Report No. 60
13.10. Function of severability clauses.-
"Severability" clauses, broadly speaking, provide that if any part of the Act is found to be invalid, the remainder of the Act should nevertheless be upheld. As has been pointed out, the authority of a court to eliminate the invalid elements and yet to sustain the valid elements, are not really derived from the Legislature, but from powers inherent in the judiciary. The utility of the severability clause lies in its replacing the presumption which would be otherwise applicable-that the statute was meant to be indivisible. This presumption is replaced by a presumption in favour of severability.1 As Justice Brandeis stated, in case often cited, such a clause provides a rule of construction, which may aid in determining the legislative intent, "but it is an aid merely; not an inexorable command".2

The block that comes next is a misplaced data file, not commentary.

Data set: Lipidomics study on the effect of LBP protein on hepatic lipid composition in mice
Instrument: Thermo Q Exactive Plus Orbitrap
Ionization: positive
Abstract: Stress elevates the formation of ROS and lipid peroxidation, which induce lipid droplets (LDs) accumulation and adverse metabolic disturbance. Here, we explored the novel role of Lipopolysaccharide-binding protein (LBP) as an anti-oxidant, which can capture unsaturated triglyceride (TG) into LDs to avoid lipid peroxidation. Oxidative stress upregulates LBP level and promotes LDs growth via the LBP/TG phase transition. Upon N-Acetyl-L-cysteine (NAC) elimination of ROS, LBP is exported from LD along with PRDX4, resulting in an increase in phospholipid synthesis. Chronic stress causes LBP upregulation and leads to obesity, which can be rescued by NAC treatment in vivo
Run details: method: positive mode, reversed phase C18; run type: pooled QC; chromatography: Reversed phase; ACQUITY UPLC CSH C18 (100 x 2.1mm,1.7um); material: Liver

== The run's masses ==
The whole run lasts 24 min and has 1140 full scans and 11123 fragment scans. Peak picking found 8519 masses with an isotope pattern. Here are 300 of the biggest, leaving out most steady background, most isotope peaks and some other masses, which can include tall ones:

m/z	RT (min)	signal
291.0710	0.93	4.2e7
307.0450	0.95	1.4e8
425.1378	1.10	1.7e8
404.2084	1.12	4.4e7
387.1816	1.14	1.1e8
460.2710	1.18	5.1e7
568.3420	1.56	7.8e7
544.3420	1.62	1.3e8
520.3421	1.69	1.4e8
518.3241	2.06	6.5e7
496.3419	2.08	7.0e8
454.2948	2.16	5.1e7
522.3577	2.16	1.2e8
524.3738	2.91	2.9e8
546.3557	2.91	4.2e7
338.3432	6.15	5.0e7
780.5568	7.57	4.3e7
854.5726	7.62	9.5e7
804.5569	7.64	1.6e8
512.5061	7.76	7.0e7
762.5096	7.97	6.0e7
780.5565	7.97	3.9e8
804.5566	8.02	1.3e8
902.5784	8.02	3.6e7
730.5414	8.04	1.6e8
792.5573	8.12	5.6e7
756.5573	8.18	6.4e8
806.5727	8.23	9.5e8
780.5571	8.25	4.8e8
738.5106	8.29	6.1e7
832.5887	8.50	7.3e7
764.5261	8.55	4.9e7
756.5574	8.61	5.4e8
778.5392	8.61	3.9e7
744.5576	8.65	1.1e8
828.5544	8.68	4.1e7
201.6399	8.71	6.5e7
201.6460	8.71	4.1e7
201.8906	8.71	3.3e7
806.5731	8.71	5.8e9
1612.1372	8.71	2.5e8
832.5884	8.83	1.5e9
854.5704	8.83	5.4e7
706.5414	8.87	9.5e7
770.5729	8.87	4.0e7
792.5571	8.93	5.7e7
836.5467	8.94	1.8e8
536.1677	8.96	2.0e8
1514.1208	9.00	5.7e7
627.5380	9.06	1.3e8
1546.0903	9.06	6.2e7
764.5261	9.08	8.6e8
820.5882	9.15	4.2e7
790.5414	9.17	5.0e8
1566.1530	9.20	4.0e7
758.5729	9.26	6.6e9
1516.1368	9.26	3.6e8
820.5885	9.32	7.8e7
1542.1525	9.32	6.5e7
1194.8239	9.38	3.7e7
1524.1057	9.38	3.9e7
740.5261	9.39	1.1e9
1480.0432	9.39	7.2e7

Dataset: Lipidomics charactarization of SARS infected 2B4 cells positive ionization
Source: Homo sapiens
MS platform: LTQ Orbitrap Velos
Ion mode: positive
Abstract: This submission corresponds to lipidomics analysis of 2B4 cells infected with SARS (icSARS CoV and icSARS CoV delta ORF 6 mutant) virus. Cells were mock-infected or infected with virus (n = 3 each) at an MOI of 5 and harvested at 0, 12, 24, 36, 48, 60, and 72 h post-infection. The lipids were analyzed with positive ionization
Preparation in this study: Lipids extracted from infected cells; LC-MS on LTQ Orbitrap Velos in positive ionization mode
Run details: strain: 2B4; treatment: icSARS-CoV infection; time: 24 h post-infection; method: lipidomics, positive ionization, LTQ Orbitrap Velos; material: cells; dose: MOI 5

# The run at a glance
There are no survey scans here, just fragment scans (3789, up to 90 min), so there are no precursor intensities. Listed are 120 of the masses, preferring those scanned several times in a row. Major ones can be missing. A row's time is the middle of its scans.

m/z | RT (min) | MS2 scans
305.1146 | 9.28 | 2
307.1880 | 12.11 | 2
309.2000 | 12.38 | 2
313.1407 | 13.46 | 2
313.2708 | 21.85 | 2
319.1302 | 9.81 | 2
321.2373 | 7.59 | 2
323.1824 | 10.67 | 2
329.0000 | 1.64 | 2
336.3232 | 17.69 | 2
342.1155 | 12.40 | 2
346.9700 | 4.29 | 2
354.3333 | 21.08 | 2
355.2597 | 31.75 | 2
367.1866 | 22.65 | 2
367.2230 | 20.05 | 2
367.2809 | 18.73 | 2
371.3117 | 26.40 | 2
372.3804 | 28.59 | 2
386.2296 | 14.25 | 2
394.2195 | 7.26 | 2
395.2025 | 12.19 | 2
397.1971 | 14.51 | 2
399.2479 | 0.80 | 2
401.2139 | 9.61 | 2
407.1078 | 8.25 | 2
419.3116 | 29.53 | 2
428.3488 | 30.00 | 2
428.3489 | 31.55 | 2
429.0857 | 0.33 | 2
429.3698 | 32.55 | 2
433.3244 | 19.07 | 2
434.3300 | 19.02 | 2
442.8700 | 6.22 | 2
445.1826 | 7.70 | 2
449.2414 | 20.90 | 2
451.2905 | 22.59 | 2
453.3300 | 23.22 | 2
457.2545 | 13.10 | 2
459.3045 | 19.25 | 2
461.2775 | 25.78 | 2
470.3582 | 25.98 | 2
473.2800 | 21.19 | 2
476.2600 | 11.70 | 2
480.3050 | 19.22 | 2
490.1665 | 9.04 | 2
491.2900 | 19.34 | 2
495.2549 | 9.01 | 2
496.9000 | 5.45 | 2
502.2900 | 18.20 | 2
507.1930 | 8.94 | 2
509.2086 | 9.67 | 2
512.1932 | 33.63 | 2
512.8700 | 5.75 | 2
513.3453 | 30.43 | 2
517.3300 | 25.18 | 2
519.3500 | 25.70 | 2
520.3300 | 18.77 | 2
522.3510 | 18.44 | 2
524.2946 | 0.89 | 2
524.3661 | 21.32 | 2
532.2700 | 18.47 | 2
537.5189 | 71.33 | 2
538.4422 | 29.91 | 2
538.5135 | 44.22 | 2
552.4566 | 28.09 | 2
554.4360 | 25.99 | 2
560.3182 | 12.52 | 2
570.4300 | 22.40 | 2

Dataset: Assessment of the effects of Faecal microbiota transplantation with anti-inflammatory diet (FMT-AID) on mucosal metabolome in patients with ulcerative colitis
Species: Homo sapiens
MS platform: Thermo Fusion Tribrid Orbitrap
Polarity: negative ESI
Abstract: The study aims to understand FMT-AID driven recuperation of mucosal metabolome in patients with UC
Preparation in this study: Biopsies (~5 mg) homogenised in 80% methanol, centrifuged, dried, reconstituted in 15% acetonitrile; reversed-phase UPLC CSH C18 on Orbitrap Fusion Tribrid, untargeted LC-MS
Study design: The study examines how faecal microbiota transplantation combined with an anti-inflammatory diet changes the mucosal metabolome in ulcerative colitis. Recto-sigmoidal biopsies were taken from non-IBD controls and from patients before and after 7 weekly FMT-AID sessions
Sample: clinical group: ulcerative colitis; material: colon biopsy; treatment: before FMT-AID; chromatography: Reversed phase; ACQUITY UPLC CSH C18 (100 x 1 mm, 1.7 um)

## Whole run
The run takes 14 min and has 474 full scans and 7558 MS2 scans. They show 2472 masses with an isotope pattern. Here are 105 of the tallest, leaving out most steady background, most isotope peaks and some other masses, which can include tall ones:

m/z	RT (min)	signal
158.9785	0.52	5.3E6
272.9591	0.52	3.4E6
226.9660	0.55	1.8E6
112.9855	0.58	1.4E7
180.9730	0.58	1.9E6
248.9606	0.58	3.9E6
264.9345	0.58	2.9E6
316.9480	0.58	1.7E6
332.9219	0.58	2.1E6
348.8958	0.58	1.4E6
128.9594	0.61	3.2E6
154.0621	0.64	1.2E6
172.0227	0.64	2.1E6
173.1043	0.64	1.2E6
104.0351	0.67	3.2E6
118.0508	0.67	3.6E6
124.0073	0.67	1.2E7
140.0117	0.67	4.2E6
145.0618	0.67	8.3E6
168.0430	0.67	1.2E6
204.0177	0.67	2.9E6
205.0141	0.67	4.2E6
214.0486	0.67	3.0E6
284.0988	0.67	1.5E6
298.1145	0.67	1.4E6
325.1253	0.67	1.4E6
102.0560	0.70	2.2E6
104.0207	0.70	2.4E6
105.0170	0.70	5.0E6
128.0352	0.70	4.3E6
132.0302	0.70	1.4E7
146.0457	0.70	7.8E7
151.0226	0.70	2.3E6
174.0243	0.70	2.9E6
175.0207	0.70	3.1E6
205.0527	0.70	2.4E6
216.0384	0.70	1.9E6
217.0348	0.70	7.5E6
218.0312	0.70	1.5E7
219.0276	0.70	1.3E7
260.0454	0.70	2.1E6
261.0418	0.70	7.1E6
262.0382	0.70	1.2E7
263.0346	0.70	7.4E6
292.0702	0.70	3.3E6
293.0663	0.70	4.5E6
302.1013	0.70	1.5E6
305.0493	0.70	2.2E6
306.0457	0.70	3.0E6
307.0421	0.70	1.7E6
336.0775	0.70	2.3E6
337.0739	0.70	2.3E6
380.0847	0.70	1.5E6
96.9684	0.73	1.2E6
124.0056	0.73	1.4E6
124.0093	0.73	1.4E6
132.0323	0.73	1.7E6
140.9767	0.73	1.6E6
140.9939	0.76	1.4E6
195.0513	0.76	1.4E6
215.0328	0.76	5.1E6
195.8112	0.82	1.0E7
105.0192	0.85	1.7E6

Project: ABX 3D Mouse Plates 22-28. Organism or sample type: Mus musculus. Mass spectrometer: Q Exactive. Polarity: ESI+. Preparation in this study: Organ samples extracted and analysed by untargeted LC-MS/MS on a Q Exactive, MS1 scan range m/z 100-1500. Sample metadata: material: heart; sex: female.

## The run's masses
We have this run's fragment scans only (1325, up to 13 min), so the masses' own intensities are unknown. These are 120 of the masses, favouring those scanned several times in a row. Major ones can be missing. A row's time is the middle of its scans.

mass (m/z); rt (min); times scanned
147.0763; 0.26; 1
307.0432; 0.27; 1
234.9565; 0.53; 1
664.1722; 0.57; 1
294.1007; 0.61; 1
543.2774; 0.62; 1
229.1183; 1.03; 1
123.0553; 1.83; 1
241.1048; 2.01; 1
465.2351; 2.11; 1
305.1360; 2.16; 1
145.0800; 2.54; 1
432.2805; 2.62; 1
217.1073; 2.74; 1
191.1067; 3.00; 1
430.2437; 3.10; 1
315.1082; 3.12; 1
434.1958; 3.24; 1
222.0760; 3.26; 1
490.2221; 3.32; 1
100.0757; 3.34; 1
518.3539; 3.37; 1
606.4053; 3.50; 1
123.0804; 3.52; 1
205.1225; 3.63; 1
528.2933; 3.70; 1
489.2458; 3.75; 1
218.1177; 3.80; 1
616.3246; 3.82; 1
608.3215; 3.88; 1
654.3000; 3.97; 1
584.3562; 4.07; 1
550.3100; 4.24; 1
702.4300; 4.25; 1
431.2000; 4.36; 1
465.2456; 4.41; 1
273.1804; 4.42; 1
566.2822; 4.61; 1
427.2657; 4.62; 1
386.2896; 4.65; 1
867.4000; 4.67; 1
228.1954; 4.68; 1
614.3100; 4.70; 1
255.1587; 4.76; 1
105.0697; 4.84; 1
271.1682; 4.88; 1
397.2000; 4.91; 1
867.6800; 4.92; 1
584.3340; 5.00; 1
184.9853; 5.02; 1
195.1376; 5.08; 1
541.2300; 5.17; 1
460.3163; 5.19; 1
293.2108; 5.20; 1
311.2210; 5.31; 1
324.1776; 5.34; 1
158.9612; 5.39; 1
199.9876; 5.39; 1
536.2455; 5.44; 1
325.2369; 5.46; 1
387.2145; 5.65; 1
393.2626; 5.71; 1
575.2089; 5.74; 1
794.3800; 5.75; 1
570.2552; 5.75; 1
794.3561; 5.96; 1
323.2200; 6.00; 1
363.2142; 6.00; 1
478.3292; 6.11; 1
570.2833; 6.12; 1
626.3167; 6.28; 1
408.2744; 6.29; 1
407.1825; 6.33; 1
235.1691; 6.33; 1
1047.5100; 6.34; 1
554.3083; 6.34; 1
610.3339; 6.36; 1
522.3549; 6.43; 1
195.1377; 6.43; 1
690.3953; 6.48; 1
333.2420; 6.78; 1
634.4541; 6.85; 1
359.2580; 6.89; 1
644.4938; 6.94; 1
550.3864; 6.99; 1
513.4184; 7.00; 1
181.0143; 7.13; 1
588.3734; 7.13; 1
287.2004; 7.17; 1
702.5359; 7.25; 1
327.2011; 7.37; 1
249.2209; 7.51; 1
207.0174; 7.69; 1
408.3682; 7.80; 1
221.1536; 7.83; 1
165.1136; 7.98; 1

1. William v. Standard Oil Co., (1929) 73 Lawyers Ed. 287.
2. Dorchy v. State of Kansas, (1924) 68 Lawyers Ed. 686.